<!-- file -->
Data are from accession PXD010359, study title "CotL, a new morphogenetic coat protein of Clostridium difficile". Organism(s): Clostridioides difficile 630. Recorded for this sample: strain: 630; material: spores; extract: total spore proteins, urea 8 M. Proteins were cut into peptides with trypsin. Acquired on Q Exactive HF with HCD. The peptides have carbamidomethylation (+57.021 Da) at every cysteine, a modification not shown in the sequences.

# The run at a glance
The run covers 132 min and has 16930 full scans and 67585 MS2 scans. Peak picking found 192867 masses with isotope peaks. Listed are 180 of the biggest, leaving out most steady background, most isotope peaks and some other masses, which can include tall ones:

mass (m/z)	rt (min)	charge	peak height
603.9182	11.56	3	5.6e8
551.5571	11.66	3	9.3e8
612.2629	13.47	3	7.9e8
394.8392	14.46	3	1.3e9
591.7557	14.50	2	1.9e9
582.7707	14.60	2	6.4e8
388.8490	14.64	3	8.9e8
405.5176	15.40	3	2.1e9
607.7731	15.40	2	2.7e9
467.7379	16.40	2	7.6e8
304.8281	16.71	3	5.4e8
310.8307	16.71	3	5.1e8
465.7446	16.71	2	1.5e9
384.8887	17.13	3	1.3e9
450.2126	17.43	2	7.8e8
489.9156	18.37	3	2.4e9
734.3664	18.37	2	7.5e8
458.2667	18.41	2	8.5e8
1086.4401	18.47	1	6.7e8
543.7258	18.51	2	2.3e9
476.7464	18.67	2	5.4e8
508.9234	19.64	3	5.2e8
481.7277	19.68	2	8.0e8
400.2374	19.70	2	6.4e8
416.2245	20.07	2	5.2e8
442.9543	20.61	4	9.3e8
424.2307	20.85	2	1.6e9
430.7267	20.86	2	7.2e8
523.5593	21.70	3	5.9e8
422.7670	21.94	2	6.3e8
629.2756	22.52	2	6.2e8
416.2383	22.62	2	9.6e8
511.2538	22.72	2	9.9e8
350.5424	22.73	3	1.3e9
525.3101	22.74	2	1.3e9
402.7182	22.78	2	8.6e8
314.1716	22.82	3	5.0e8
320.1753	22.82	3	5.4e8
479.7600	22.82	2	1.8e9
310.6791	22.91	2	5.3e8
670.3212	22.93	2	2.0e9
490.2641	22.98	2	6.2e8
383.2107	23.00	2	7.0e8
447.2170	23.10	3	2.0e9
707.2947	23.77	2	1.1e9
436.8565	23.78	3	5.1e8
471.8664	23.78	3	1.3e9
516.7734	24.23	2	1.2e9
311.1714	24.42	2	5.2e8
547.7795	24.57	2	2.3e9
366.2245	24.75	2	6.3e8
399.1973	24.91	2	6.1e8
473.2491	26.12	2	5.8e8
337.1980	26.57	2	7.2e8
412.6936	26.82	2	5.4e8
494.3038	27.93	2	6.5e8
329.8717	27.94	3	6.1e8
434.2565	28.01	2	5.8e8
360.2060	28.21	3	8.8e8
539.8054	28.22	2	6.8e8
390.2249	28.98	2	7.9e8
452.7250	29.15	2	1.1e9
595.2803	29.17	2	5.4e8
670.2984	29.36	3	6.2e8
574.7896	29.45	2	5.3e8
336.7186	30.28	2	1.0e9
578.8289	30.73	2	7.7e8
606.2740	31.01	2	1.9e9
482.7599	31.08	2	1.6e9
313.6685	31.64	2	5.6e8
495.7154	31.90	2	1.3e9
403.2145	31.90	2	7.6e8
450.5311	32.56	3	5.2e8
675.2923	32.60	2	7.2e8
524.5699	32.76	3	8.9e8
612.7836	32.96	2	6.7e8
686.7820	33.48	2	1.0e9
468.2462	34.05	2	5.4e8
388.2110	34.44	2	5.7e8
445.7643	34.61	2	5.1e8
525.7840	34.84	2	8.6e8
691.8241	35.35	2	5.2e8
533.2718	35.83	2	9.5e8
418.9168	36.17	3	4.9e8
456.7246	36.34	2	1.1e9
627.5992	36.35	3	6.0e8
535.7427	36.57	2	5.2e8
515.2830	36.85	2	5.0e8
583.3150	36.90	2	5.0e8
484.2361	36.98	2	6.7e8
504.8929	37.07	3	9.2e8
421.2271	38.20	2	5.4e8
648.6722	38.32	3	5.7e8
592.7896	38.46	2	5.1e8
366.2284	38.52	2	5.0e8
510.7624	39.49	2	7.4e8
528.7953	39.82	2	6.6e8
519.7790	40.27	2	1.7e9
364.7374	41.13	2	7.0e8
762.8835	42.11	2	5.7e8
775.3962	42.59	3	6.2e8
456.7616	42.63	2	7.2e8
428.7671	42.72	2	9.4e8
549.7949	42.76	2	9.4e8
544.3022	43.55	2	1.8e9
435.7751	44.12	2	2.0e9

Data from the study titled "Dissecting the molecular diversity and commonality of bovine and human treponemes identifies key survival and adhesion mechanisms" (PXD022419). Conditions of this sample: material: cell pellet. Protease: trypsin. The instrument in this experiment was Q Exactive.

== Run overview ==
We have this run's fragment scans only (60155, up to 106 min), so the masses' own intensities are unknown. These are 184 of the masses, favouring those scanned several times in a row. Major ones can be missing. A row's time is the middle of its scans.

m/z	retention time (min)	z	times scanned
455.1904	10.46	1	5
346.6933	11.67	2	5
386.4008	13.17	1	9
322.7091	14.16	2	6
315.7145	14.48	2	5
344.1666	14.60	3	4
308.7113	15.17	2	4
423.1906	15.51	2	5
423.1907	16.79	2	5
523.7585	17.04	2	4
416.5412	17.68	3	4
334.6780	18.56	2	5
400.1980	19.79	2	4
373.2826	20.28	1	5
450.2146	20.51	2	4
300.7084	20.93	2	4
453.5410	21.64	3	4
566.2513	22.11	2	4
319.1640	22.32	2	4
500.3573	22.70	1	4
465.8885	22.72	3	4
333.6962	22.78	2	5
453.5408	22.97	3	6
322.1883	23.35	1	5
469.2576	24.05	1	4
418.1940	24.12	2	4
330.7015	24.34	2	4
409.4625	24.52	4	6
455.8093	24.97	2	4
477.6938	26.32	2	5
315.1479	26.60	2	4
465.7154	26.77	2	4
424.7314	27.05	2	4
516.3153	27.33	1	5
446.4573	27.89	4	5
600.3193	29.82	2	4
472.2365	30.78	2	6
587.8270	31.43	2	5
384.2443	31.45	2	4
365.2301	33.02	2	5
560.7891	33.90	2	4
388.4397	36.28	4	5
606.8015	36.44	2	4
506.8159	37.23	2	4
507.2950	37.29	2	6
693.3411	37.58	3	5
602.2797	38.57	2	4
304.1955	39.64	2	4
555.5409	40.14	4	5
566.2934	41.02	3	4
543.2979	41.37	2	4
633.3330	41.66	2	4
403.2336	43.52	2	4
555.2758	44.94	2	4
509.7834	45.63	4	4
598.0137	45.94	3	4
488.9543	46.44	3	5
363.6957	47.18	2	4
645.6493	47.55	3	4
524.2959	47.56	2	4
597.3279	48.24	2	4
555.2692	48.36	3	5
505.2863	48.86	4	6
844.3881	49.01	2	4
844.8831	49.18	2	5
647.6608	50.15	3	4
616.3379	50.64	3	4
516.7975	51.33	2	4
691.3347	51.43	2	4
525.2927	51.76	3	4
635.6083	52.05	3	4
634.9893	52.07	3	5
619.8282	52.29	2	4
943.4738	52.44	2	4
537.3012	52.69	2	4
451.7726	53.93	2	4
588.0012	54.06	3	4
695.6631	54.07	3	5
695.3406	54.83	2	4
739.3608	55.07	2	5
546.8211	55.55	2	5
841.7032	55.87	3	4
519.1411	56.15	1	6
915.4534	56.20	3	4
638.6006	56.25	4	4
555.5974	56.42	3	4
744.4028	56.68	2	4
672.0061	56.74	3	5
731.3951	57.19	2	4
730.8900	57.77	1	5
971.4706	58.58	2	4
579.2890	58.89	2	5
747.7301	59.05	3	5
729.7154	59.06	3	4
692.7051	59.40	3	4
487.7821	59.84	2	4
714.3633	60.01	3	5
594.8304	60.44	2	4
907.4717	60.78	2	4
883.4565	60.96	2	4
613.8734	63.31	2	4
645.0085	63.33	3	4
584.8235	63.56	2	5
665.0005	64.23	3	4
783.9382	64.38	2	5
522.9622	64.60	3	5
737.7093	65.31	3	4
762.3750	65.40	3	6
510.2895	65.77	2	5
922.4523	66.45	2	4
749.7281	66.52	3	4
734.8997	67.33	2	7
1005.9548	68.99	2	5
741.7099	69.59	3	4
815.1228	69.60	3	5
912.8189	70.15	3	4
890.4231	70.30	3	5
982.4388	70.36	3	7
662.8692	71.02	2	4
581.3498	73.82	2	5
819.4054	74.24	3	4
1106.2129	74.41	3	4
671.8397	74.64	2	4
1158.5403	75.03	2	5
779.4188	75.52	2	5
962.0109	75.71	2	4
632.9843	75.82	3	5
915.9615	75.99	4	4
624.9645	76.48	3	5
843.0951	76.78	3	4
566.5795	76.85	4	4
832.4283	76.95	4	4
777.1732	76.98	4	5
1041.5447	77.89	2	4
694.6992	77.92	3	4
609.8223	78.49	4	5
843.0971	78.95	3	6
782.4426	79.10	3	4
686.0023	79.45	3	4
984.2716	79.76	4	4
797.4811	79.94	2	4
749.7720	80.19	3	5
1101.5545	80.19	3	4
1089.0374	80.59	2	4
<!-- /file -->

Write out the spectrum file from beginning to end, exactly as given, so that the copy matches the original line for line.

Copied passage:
Data are from accession PXD010359, study title "CotL, a new morphogenetic coat protein of Clostridium difficile". Organism(s): Clostridioides difficile 630. Recorded for this sample: strain: 630; material: spores; extract: total spore proteins, urea 8 M. Proteins were cut into peptides with trypsin. Acquired on Q Exactive HF with HCD. The peptides have carbamidomethylation (+57.021 Da) at every cysteine, a modification not shown in the sequences.

# The run at a glance
The run covers 132 min and has 16930 full scans and 67585 MS2 scans. Peak picking found 192867 masses with isotope peaks. Listed are 180 of the biggest, leaving out most steady background, most isotope peaks and some other masses, which can include tall ones:

mass (m/z)	rt (min)	charge	peak height
603.9182	11.56	3	5.6e8
551.5571	11.66	3	9.3e8
612.2629	13.47	3	7.9e8
394.8392	14.46	3	1.3e9
591.7557	14.50	2	1.9e9
582.7707	14.60	2	6.4e8
388.8490	14.64	3	8.9e8
405.5176	15.40	3	2.1e9
607.7731	15.40	2	2.7e9
467.7379	16.40	2	7.6e8
304.8281	16.71	3	5.4e8
310.8307	16.71	3	5.1e8
465.7446	16.71	2	1.5e9
384.8887	17.13	3	1.3e9
450.2126	17.43	2	7.8e8
489.9156	18.37	3	2.4e9
734.3664	18.37	2	7.5e8
458.2667	18.41	2	8.5e8
1086.4401	18.47	1	6.7e8
543.7258	18.51	2	2.3e9
476.7464	18.67	2	5.4e8
508.9234	19.64	3	5.2e8
481.7277	19.68	2	8.0e8
400.2374	19.70	2	6.4e8
416.2245	20.07	2	5.2e8
442.9543	20.61	4	9.3e8
424.2307	20.85	2	1.6e9
430.7267	20.86	2	7.2e8
523.5593	21.70	3	5.9e8
422.7670	21.94	2	6.3e8
629.2756	22.52	2	6.2e8
416.2383	22.62	2	9.6e8
511.2538	22.72	2	9.9e8
350.5424	22.73	3	1.3e9
525.3101	22.74	2	1.3e9
402.7182	22.78	2	8.6e8
314.1716	22.82	3	5.0e8
320.1753	22.82	3	5.4e8
479.7600	22.82	2	1.8e9
310.6791	22.91	2	5.3e8
670.3212	22.93	2	2.0e9
490.2641	22.98	2	6.2e8
383.2107	23.00	2	7.0e8
447.2170	23.10	3	2.0e9
707.2947	23.77	2	1.1e9
436.8565	23.78	3	5.1e8
471.8664	23.78	3	1.3e9
516.7734	24.23	2	1.2e9
311.1714	24.42	2	5.2e8
547.7795	24.57	2	2.3e9
366.2245	24.75	2	6.3e8
399.1973	24.91	2	6.1e8
473.2491	26.12	2	5.8e8
337.1980	26.57	2	7.2e8
412.6936	26.82	2	5.4e8
494.3038	27.93	2	6.5e8
329.8717	27.94	3	6.1e8
434.2565	28.01	2	5.8e8
360.2060	28.21	3	8.8e8
539.8054	28.22	2	6.8e8
390.2249	28.98	2	7.9e8
452.7250	29.15	2	1.1e9
595.2803	29.17	2	5.4e8
670.2984	29.36	3	6.2e8
574.7896	29.45	2	5.3e8
336.7186	30.28	2	1.0e9
578.8289	30.73	2	7.7e8
606.2740	31.01	2	1.9e9
482.7599	31.08	2	1.6e9
313.6685	31.64	2	5.6e8
495.7154	31.90	2	1.3e9
403.2145	31.90	2	7.6e8
450.5311	32.56	3	5.2e8
675.2923	32.60	2	7.2e8
524.5699	32.76	3	8.9e8
612.7836	32.96	2	6.7e8
686.7820	33.48	2	1.0e9
468.2462	34.05	2	5.4e8
388.2110	34.44	2	5.7e8
445.7643	34.61	2	5.1e8
525.7840	34.84	2	8.6e8
691.8241	35.35	2	5.2e8
533.2718	35.83	2	9.5e8
418.9168	36.17	3	4.9e8
456.7246	36.34	2	1.1e9
627.5992	36.35	3	6.0e8
535.7427	36.57	2	5.2e8
515.2830	36.85	2	5.0e8
583.3150	36.90	2	5.0e8
484.2361	36.98	2	6.7e8
504.8929	37.07	3	9.2e8
421.2271	38.20	2	5.4e8
648.6722	38.32	3	5.7e8
592.7896	38.46	2	5.1e8
366.2284	38.52	2	5.0e8
510.7624	39.49	2	7.4e8
528.7953	39.82	2	6.6e8
519.7790	40.27	2	1.7e9
364.7374	41.13	2	7.0e8
762.8835	42.11	2	5.7e8
775.3962	42.59	3	6.2e8
456.7616	42.63	2	7.2e8
428.7671	42.72	2	9.4e8
549.7949	42.76	2	9.4e8
544.3022	43.55	2	1.8e9
435.7751	44.12	2	2.0e9

Data from the study titled "Dissecting the molecular diversity and commonality of bovine and human treponemes identifies key survival and adhesion mechanisms" (PXD022419). Conditions of this sample: material: cell pellet. Protease: trypsin. The instrument in this experiment was Q Exactive.

== Run overview ==
We have this run's fragment scans only (60155, up to 106 min), so the masses' own intensities are unknown. These are 184 of the masses, favouring those scanned several times in a row. Major ones can be missing. A row's time is the middle of its scans.

m/z	retention time (min)	z	times scanned
455.1904	10.46	1	5
346.6933	11.67	2	5
386.4008	13.17	1	9
322.7091	14.16	2	6
315.7145	14.48	2	5
344.1666	14.60	3	4
308.7113	15.17	2	4
423.1906	15.51	2	5
423.1907	16.79	2	5
523.7585	17.04	2	4
416.5412	17.68	3	4
334.6780	18.56	2	5
400.1980	19.79	2	4
373.2826	20.28	1	5
450.2146	20.51	2	4
300.7084	20.93	2	4
453.5410	21.64	3	4
566.2513	22.11	2	4
319.1640	22.32	2	4
500.3573	22.70	1	4
465.8885	22.72	3	4
333.6962	22.78	2	5
453.5408	22.97	3	6
322.1883	23.35	1	5
469.2576	24.05	1	4
418.1940	24.12	2	4
330.7015	24.34	2	4
409.4625	24.52	4	6
455.8093	24.97	2	4
477.6938	26.32	2	5
315.1479	26.60	2	4
465.7154	26.77	2	4
424.7314	27.05	2	4
516.3153	27.33	1	5
446.4573	27.89	4	5
600.3193	29.82	2	4
472.2365	30.78	2	6
587.8270	31.43	2	5
384.2443	31.45	2	4
365.2301	33.02	2	5
560.7891	33.90	2	4
388.4397	36.28	4	5
606.8015	36.44	2	4
506.8159	37.23	2	4
507.2950	37.29	2	6
693.3411	37.58	3	5
602.2797	38.57	2	4
304.1955	39.64	2	4
555.5409	40.14	4	5
566.2934	41.02	3	4
543.2979	41.37	2	4
633.3330	41.66	2	4
403.2336	43.52	2	4
555.2758	44.94	2	4
509.7834	45.63	4	4
598.0137	45.94	3	4
488.9543	46.44	3	5
363.6957	47.18	2	4
645.6493	47.55	3	4
524.2959	47.56	2	4
597.3279	48.24	2	4
555.2692	48.36	3	5
505.2863	48.86	4	6
844.3881	49.01	2	4
844.8831	49.18	2	5
647.6608	50.15	3	4
616.3379	50.64	3	4
516.7975	51.33	2	4
691.3347	51.43	2	4
525.2927	51.76	3	4
635.6083	52.05	3	4
634.9893	52.07	3	5
619.8282	52.29	2	4
943.4738	52.44	2	4
537.3012	52.69	2	4
451.7726	53.93	2	4
588.0012	54.06	3	4
695.6631	54.07	3	5
695.3406	54.83	2	4
739.3608	55.07	2	5
546.8211	55.55	2	5
841.7032	55.87	3	4
519.1411	56.15	1	6
915.4534	56.20	3	4
638.6006	56.25	4	4
555.5974	56.42	3	4
744.4028	56.68	2	4
672.0061	56.74	3	5
731.3951	57.19	2	4
730.8900	57.77	1	5
971.4706	58.58	2	4
579.2890	58.89	2	5
747.7301	59.05	3	5
729.7154	59.06	3	4
692.7051	59.40	3	4
487.7821	59.84	2	4
714.3633	60.01	3	5
594.8304	60.44	2	4
907.4717	60.78	2	4
883.4565	60.96	2	4
613.8734	63.31	2	4
645.0085	63.33	3	4
584.8235	63.56	2	5
665.0005	64.23	3	4
783.9382	64.38	2	5
522.9622	64.60	3	5
737.7093	65.31	3	4
762.3750	65.40	3	6
510.2895	65.77	2	5
922.4523	66.45	2	4
749.7281	66.52	3	4
734.8997	67.33	2	7
1005.9548	68.99	2	5
741.7099	69.59	3	4
815.1228	69.60	3	5
912.8189	70.15	3	4
890.4231	70.30	3	5
982.4388	70.36	3	7
662.8692	71.02	2	4
581.3498	73.82	2	5
819.4054	74.24	3	4
1106.2129	74.41	3	4
671.8397	74.64	2	4
1158.5403	75.03	2	5
779.4188	75.52	2	5
962.0109	75.71	2	4
632.9843	75.82	3	5
915.9615	75.99	4	4
624.9645	76.48	3	5
843.0951	76.78	3	4
566.5795	76.85	4	4
832.4283	76.95	4	4
777.1732	76.98	4	5
1041.5447	77.89	2	4
694.6992	77.92	3	4
609.8223	78.49	4	5
843.0971	78.95	3	6
782.4426	79.10	3	4
686.0023	79.45	3	4
984.2716	79.76	4	4
797.4811	79.94	2	4
749.7720	80.19	3	5
1101.5545	80.19	3	4
1089.0374	80.59	2	4